Chironomids - Where O Where have you gone!

Discussion in 'Fly Fishing Entomology' started by Mark Yoshida, Dec 23, 2012.

  1. Roger,
    I have read that chironomids are a year round menu item yet I am finding that the fish are not taking my chironomids at all for the last month and half. Do they hibernate or quit hatching at a certain temp?

    I see the fish down deep flipping me the fin as they go by. Being a slow learner, ok, also stubborn, I finally changed tactics due to lack of tugs. I went back to trolling and stripping a pattern and thus getting my fix but its not the same violent take I enjoy. The throat samples of these fish indicate no chironomids or other food sources than daphnia or maybe organic material that looks like mud or grass. Yesterday the surface temp was 43° but I am fishing in 30'-40' where it must be much cooler (will have to drop a thermometer next time I am up there). When the weather is cooler most normal things slow down and shrink in size.


  2. Hi Mark,

    It was nice meeting and talking with you at the Cavanaugh Pond Weed-Pulling Event earlier this year.

    Most trout food items are available (at least in some state of development) nearly year around. However trout tend to focus on whichever food item offers them the most nourishment, and for the least expenditure of energy, and at the least risk from predation. And, when those trout are in a lake (as opposed to a stream), a 4th variable is often introduced, that being the water column level at which maximum dissolved oxygen is present.

    As to your question about whether chironomids hibernate or quit hatching at a certain temp, they do not, at least to the best of my knowledge. However, when trout are focused on Daphnia, it would certainly not surprise me for them to totally ignore a chironomid offering.

    Hope this helps,
  3. Thanks Roger!
    It was great to meet and talk with you and your wife also. I hope we can do it again and hopefully fish some time. I will keep trying and be more flexible in my techniques and methods.
    Jeff Dodd likes this.
  4. Just for additional info.
    Prior to posting here to Taxon, I had sent this same question to Brian Chan. This morning he responded with the following. Guess I will go fish it today and try my luck in my less productive and nutrient lake.:)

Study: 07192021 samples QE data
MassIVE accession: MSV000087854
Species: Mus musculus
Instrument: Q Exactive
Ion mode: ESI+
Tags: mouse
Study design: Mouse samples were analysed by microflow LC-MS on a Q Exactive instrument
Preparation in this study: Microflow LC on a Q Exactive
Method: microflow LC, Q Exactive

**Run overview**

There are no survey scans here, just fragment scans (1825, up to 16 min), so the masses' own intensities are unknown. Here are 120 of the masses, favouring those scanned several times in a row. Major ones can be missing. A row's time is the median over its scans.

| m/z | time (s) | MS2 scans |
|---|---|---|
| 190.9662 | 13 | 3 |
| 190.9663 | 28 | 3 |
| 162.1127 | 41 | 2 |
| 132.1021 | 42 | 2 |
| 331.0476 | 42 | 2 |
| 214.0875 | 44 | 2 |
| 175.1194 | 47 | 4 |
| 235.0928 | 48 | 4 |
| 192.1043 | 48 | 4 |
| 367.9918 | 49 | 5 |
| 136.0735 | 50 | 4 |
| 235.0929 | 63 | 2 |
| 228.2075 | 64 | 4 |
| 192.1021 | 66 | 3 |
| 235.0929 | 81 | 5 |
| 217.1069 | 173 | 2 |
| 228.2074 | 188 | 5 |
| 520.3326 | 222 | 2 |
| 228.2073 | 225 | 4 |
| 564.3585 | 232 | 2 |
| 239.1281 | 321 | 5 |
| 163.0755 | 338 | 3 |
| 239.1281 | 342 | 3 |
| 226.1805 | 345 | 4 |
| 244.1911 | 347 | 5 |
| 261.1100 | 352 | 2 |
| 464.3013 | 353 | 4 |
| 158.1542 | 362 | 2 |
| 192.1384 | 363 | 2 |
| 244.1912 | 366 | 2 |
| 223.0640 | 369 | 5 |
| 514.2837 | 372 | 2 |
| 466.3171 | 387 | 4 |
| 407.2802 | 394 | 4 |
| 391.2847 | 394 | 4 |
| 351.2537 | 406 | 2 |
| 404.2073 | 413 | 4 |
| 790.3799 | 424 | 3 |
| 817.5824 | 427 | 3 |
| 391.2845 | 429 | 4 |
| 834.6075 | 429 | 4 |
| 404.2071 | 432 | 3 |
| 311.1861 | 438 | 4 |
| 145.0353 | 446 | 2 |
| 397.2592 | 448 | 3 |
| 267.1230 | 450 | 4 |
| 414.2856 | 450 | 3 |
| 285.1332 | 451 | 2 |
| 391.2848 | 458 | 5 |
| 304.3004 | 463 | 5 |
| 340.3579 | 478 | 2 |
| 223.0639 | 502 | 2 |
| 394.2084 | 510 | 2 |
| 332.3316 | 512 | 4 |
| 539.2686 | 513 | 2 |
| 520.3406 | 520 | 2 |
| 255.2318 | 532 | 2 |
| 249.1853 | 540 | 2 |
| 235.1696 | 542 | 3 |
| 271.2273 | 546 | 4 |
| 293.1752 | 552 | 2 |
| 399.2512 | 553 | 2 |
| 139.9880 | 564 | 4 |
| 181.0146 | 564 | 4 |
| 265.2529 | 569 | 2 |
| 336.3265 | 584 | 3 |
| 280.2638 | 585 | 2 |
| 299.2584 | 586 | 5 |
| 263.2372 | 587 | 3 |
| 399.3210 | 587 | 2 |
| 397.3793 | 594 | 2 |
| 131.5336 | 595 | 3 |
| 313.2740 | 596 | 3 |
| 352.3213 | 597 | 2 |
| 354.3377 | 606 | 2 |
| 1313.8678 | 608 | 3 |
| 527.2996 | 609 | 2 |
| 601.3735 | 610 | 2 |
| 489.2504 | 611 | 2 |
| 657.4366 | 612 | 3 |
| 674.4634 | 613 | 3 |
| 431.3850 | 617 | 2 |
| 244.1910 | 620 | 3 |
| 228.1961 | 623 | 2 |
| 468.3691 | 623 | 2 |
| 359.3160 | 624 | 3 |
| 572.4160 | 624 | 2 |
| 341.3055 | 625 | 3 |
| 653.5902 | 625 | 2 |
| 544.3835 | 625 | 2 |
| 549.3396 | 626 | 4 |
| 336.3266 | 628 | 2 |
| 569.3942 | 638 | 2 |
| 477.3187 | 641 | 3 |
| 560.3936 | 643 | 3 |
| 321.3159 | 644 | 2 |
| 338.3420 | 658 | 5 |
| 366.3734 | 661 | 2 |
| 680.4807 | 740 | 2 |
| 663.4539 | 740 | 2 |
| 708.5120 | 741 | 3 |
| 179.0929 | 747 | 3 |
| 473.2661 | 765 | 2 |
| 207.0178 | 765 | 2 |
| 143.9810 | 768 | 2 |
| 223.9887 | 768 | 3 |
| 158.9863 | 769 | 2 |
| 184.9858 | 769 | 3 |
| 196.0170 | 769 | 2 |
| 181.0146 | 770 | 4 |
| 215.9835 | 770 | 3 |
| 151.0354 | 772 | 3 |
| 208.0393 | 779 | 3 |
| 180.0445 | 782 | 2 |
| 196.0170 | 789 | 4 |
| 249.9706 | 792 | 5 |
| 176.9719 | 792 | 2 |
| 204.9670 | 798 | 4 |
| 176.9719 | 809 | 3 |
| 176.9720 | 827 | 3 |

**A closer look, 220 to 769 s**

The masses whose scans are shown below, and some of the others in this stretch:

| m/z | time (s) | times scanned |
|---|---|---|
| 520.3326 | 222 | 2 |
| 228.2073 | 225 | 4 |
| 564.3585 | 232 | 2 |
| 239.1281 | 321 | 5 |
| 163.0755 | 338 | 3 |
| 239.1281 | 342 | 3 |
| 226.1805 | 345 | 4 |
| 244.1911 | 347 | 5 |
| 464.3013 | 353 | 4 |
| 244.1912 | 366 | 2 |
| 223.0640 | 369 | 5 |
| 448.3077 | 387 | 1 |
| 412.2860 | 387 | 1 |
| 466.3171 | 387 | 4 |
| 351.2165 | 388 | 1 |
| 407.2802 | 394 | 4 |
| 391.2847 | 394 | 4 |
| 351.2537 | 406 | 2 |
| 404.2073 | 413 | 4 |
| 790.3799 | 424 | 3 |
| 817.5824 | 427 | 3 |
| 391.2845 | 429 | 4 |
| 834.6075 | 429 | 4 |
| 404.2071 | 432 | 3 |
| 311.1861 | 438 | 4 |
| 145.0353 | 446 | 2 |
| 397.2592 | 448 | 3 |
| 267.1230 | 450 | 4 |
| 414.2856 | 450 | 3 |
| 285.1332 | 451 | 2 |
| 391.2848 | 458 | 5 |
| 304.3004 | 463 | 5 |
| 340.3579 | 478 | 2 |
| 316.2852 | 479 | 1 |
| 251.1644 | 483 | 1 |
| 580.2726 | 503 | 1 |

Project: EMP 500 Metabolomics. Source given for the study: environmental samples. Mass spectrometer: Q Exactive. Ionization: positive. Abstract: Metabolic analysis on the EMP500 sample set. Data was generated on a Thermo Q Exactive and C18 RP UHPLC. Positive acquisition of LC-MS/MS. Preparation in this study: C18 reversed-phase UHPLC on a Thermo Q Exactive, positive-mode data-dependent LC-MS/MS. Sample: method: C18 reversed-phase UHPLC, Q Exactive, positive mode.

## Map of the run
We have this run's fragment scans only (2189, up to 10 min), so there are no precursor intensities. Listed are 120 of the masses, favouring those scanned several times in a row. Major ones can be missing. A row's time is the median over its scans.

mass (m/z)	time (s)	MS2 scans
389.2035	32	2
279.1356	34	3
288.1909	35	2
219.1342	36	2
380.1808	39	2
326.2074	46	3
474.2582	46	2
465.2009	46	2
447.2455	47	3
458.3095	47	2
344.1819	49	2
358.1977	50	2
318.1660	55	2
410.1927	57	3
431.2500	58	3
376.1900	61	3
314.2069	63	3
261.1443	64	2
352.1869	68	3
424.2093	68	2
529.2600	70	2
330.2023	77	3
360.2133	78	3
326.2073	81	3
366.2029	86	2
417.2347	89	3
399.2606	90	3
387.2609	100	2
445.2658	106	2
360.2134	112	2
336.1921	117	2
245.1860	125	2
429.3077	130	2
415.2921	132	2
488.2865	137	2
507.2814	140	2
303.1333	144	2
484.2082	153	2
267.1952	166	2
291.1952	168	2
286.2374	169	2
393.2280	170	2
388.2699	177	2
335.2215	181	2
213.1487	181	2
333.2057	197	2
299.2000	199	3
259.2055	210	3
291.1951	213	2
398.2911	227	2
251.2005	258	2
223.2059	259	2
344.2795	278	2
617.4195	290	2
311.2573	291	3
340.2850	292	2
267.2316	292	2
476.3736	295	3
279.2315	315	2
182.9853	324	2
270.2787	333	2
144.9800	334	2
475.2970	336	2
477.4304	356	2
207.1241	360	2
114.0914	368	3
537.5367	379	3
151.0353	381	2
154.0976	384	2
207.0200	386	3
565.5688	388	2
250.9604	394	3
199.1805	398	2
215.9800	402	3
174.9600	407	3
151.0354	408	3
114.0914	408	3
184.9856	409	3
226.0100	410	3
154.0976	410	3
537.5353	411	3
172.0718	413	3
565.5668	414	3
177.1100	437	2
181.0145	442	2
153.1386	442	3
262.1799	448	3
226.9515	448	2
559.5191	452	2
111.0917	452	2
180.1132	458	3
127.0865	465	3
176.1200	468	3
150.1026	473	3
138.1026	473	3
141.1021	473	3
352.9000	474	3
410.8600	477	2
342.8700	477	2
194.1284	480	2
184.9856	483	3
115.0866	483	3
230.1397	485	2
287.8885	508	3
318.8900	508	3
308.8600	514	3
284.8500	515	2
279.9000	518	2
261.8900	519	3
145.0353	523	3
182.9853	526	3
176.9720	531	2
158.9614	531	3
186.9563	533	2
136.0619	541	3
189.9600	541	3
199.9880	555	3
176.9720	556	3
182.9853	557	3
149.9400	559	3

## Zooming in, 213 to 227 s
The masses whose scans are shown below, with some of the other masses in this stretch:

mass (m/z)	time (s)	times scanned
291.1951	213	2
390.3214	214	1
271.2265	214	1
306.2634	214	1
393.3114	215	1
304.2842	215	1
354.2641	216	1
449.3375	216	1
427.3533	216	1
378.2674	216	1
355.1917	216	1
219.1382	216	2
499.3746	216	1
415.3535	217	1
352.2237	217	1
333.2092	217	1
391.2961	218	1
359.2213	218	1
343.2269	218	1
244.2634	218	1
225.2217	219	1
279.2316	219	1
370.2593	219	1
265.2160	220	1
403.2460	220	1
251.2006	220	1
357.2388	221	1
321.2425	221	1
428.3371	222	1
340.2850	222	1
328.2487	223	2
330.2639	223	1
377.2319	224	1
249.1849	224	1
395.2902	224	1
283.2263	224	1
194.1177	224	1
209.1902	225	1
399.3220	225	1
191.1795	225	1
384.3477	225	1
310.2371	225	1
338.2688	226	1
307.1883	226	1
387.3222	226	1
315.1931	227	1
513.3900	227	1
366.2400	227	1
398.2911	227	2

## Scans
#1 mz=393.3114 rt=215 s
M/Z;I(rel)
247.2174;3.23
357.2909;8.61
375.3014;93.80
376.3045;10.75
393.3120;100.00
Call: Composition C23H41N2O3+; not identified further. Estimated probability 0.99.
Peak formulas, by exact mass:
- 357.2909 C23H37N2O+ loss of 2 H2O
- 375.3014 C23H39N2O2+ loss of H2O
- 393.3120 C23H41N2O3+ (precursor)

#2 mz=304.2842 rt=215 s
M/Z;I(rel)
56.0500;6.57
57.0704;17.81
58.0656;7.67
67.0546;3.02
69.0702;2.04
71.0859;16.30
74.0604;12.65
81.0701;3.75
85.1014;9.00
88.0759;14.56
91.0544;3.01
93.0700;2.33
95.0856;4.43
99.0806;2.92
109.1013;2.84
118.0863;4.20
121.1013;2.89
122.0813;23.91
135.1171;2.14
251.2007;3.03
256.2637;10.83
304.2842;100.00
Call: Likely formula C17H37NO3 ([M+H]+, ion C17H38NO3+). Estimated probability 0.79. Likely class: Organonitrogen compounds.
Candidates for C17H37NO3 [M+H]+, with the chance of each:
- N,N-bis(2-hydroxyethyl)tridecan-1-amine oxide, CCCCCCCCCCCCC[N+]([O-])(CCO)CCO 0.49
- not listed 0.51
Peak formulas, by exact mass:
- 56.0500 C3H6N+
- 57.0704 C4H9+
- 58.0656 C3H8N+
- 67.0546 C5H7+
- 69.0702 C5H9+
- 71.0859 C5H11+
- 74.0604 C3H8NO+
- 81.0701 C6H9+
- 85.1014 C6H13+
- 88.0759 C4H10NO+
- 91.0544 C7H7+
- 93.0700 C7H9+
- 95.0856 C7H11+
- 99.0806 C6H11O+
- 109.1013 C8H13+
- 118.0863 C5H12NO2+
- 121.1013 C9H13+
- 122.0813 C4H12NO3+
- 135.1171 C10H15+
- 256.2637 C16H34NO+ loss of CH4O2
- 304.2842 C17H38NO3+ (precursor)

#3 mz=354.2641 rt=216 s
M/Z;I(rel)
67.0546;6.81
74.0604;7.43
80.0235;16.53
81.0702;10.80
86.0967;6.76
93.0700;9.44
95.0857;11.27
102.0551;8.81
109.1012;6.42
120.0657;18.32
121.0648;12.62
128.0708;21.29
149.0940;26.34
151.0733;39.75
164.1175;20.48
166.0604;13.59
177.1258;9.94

HI Mark,
    Best of the New Year to you.

    You are fortunate to be able to fish lakes year round. We are doing a bit of ice fishing just to get out on the water so to speak!

    Chironomids are able to emerge at all months of the year but this occurs in more productive or nutrient rich lakes in warmer climates ie New Zealand, Tasmania. Your observations of the most intense emergences occurring from April to July lines up with warming water temperatures. We typically see small chironomid emergences in the fall months ie Sept to mid-October but we are fishing much more productive waters than your Washington lake. I would think the water is too cold right now for any emergences on your lake. There will be many larvae developing in the benthic substrate of the lake from shallow to very deep water.

    You will have to live with fishing flashy leech patterns for now but at least you have open water.


  5. Another to consider is a bloodworm on the bottom. The larvae move around and also feed.
  6. Bill,
    In my year ( 77 days in 2012) of fishing this lake I have not seen a single bloodworm in the throat samples. You would think they would have to be there as part of the cycle.
    As suggested, I did fish it Friday with a flashy sparkle leech with great success.
  7. Mark, I've seen them in stomach samples over here in the Quincy area lakes in the March/April timeframe. Might just be they are more keyed into feeding in the bottom 12 inches then. I use a weight to situate the indicator so I'm right down almost on the bottom. My one "bloodworm" is a small 3xl hook wound with red wire and maybe an appropriate sized red silver lined bead.
  8. Mark
    Thanks for sharing the reply from Brian Chan.

    Last weekend after a very slow day I finally got a fish when I moved into shallow water, so I pumped his throat and found find Scuds and mud. As I broke up the mud with my finger I found bloodworms encased in the muck.

    Now on Lone in February I have had better luck with chironomids, but as you know, Lone is shallow and this may be the difference.

    Thanks again Mark
  9. I think they get smaller is all. Zebra's. Small Blood midges, shammy midges maybe
  10. Where did you get the bug crawling around, that is awesome!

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